Like many later Fields' comedies, IT'S THE OLD ARMY GAME is little more than a compendium of the comedian's stage routines held together by the slimmest of plots. Fields plays Elmer Prettywillie, small town druggist who spends his days selling stamps and ice cream sodas, battling babies, waiting on customers and dealing with his sister, his brattish nephew and a local widow bent on wooing him. The one bright spot in his life is his beautiful young assistant Marlyn. When Marilyn falls for a shady real estate agent, Prettywillie nearly loses his freedom and his livelihood, but, since this is a comedy, it all works out in the end.
IT'S THE OLD ARMY GAME is an amusing silent comedy that set the tone for many Fields films to come. Fans will recognize gags and routines that would later reappear, often in very different form, in films like THE MAN ON THE FLYING TRAPEZE and especially IT'S A GIFT. These routines work much better in those sound films, where Fields' physical comedy is enhanced by his bombastic utterances, classic one-liners and muttered asides. The later films were also paced better, especially IT'S A GIFT, where each self-contained comedy routine seem to occur at just the right moment. In IT'S A GIFT, the famous back porch scene, where Fields attempts to get some much needed shuteye and the rest of the world attempts to keep him awake, takes place after the plot has been set up and Fields' character has been worn out from an aggravating day at his store. In IT'S THE OLD ARMY GAME, the same routine happens very close to the beginning of the film without much of a set up, and lacks many of the great gags that would make the scene in IT'S A GIFT one of the all-time classic comedy scenes. Similarly, a family picnic on private property, so funny in IT'S A GIFT, seems shoehorned into the film without much point, unlike the scene in IT'S A GIFT, where it occurs when the family stops for a break on their way to California. The IT"S A GIFT version is perfectly paced; the ARMY GAME version seems to go on forever.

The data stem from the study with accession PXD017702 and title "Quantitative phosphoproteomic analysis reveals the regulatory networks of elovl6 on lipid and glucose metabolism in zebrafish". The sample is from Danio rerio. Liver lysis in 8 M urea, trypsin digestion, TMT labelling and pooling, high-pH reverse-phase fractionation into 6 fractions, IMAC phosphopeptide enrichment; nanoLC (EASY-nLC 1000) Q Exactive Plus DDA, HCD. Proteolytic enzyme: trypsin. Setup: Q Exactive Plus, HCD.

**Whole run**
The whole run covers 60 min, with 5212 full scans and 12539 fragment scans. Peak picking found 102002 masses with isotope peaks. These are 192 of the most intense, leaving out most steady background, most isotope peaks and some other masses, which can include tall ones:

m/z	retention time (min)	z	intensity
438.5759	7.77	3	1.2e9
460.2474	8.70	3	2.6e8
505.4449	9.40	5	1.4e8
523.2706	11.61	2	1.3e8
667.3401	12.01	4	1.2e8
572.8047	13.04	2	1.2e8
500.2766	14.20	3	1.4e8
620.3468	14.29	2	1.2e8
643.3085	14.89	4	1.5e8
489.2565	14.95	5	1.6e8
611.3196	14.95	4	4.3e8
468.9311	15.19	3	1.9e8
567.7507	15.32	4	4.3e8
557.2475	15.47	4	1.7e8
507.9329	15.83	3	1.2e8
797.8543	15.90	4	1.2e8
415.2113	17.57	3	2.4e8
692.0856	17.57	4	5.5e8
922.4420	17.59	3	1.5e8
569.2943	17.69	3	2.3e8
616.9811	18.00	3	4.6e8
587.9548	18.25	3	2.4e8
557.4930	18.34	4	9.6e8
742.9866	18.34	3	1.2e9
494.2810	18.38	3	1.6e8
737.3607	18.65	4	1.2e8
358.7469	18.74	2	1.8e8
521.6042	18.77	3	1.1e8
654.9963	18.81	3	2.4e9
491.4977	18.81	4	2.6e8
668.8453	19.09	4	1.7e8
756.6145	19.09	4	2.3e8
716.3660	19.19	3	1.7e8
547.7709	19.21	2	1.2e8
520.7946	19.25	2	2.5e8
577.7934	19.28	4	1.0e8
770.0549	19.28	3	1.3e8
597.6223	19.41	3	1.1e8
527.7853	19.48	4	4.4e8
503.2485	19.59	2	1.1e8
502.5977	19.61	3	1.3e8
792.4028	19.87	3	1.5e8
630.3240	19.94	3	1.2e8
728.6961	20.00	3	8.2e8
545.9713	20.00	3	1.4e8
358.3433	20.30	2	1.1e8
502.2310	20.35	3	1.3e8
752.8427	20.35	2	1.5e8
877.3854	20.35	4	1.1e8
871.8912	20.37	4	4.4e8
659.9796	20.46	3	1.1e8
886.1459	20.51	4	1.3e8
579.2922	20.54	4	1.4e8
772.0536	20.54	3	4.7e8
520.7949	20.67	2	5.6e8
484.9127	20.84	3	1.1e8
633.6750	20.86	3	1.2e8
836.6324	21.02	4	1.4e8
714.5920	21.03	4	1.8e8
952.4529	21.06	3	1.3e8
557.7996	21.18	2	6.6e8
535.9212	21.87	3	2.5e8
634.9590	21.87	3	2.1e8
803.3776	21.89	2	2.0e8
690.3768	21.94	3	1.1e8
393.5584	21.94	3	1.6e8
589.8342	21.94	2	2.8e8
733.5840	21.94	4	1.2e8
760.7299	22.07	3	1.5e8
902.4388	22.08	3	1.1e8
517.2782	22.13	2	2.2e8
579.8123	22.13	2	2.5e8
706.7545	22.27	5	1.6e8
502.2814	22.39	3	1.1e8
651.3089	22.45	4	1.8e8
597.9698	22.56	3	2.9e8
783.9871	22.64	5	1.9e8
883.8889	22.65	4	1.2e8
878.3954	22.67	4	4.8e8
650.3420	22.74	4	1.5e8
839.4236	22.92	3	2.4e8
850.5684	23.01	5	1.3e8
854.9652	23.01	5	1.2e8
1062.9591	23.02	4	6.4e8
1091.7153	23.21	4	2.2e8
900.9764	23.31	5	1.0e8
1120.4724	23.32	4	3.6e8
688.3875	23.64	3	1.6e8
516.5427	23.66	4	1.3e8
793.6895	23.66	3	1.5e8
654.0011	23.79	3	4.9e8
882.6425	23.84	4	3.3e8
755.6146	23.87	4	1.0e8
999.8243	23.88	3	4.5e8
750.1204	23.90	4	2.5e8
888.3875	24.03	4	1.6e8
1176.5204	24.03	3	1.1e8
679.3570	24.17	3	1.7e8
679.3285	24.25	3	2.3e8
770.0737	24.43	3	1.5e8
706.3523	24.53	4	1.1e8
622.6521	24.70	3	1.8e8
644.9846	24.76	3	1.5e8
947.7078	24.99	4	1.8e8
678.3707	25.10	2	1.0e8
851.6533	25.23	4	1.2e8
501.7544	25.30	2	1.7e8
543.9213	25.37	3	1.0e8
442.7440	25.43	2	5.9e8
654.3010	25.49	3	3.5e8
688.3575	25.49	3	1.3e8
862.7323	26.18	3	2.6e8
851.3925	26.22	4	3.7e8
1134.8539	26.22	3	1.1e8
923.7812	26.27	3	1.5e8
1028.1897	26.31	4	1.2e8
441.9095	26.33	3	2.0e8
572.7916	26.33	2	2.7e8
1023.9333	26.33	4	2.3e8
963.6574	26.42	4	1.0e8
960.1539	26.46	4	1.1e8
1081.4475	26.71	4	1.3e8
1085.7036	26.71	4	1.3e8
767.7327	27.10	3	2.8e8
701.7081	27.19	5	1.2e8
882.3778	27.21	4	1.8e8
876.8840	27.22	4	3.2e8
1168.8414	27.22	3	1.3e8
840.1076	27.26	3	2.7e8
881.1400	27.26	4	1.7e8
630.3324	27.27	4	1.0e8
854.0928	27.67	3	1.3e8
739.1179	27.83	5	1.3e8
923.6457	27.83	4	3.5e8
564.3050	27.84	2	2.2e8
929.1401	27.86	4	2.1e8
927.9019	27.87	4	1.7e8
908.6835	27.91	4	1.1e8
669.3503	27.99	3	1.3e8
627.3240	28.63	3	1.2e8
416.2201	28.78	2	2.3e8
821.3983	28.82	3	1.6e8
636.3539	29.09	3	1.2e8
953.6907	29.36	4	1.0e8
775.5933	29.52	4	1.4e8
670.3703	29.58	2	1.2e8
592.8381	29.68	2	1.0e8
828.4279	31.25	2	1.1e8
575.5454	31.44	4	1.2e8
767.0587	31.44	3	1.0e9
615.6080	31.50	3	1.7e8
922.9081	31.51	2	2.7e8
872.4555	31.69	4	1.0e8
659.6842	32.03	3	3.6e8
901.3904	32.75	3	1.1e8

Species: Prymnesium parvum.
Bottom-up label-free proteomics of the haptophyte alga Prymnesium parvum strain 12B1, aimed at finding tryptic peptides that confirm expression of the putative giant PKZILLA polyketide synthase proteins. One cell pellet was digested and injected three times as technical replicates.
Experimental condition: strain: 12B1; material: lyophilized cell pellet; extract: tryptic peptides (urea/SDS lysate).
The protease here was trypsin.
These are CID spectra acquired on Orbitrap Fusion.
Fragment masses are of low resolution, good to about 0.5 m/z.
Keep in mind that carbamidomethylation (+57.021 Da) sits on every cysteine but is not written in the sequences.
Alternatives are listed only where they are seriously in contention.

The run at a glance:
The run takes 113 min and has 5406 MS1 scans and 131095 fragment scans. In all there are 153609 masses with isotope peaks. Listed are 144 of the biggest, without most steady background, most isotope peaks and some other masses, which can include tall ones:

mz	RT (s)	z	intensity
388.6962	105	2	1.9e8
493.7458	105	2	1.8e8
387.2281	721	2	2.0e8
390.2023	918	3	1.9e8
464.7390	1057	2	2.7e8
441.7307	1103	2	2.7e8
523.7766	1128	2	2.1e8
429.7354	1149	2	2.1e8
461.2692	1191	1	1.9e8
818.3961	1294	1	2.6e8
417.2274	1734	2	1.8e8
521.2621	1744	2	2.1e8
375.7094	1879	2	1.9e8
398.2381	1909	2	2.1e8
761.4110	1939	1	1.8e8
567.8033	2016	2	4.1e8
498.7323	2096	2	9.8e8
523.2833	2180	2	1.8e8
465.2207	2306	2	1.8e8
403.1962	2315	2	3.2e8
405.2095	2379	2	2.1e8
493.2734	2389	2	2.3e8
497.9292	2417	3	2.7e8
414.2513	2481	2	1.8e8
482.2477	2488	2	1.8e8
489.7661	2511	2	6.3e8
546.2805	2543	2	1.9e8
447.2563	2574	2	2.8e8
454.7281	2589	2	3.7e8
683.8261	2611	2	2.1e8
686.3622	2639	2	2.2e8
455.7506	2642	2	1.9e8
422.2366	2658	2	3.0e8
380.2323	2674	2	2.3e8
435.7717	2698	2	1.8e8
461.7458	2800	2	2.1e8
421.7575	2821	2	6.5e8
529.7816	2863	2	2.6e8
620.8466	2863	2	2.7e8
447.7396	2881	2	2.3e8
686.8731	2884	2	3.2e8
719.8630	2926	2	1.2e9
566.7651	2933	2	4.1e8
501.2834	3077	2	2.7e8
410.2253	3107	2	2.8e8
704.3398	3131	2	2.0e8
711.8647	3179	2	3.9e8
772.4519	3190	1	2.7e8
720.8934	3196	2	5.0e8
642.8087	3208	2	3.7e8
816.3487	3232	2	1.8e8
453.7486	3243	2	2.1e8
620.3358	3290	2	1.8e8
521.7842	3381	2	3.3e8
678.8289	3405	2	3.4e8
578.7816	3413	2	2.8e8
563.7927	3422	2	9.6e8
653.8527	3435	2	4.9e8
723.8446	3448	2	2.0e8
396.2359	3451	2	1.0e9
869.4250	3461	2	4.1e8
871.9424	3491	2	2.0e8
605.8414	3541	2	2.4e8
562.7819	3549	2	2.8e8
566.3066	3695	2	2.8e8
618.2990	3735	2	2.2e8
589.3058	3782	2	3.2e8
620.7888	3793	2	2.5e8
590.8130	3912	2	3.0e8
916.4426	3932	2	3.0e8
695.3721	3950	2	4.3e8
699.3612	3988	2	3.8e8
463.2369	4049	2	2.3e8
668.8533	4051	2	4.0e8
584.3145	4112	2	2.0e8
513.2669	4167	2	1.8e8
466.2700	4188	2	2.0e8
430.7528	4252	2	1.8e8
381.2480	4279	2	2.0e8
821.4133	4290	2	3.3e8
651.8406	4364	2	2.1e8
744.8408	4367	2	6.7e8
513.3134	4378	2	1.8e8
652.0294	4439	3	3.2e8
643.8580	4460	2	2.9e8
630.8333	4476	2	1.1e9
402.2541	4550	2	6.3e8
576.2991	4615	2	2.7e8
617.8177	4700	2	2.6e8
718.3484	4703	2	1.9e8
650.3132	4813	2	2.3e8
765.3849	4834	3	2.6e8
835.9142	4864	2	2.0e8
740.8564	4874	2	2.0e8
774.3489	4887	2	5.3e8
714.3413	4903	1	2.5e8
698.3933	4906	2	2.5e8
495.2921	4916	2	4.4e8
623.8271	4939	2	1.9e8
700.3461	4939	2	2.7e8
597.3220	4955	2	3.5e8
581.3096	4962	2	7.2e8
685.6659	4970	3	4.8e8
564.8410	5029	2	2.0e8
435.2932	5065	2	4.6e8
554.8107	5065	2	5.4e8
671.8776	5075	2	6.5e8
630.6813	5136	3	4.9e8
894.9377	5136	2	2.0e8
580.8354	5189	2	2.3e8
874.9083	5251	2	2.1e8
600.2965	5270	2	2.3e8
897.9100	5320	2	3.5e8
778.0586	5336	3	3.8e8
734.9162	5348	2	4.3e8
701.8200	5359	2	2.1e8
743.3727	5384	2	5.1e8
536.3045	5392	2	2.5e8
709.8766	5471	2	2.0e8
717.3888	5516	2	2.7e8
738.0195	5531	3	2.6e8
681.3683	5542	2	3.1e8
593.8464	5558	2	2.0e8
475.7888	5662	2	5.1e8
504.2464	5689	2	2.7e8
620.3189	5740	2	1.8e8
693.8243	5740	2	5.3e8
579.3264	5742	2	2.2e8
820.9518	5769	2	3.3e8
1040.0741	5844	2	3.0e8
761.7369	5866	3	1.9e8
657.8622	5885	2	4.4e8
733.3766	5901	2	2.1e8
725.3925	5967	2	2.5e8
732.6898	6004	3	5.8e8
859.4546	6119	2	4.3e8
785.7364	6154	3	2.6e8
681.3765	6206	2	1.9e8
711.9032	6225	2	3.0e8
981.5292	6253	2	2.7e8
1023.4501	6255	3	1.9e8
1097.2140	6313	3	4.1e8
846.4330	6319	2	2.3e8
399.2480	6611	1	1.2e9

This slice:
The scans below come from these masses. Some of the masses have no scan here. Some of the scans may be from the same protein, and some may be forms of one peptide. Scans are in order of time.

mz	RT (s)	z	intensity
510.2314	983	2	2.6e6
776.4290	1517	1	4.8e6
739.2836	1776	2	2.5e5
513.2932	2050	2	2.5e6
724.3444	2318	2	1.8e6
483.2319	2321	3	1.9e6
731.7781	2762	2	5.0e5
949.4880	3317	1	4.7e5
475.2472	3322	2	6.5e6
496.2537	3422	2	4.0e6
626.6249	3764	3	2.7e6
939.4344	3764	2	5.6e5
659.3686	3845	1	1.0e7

Still, there are many funny moments in ARMY GAME, including Prettywillie dangling an enormous and annoying baby over a second story balcony, and attempting to remove a speck of dust from the eye of the widow who wishes he would pay as much attention to her as he does to her daughter Marilyn. Marylin is played by Louise Brooks in one of her earliest films. Though this film is nearly 90 years old, Brooks' charm radiates through every scene she is in, and it is easy to see why she was soon to become one of the most popular movie stars of the day. Another actress, less famous but more important to the Fields legacy, makes her first movie appearance with The Great Man in this film. Tall, thin and oddly gorgeous Elise Cavanna plays a customer who makes Prettywillie's life miserable whenever she comes into the store. Cavanna would later appear with Fields in several of the comedian's short films for Mack Sennett. - JB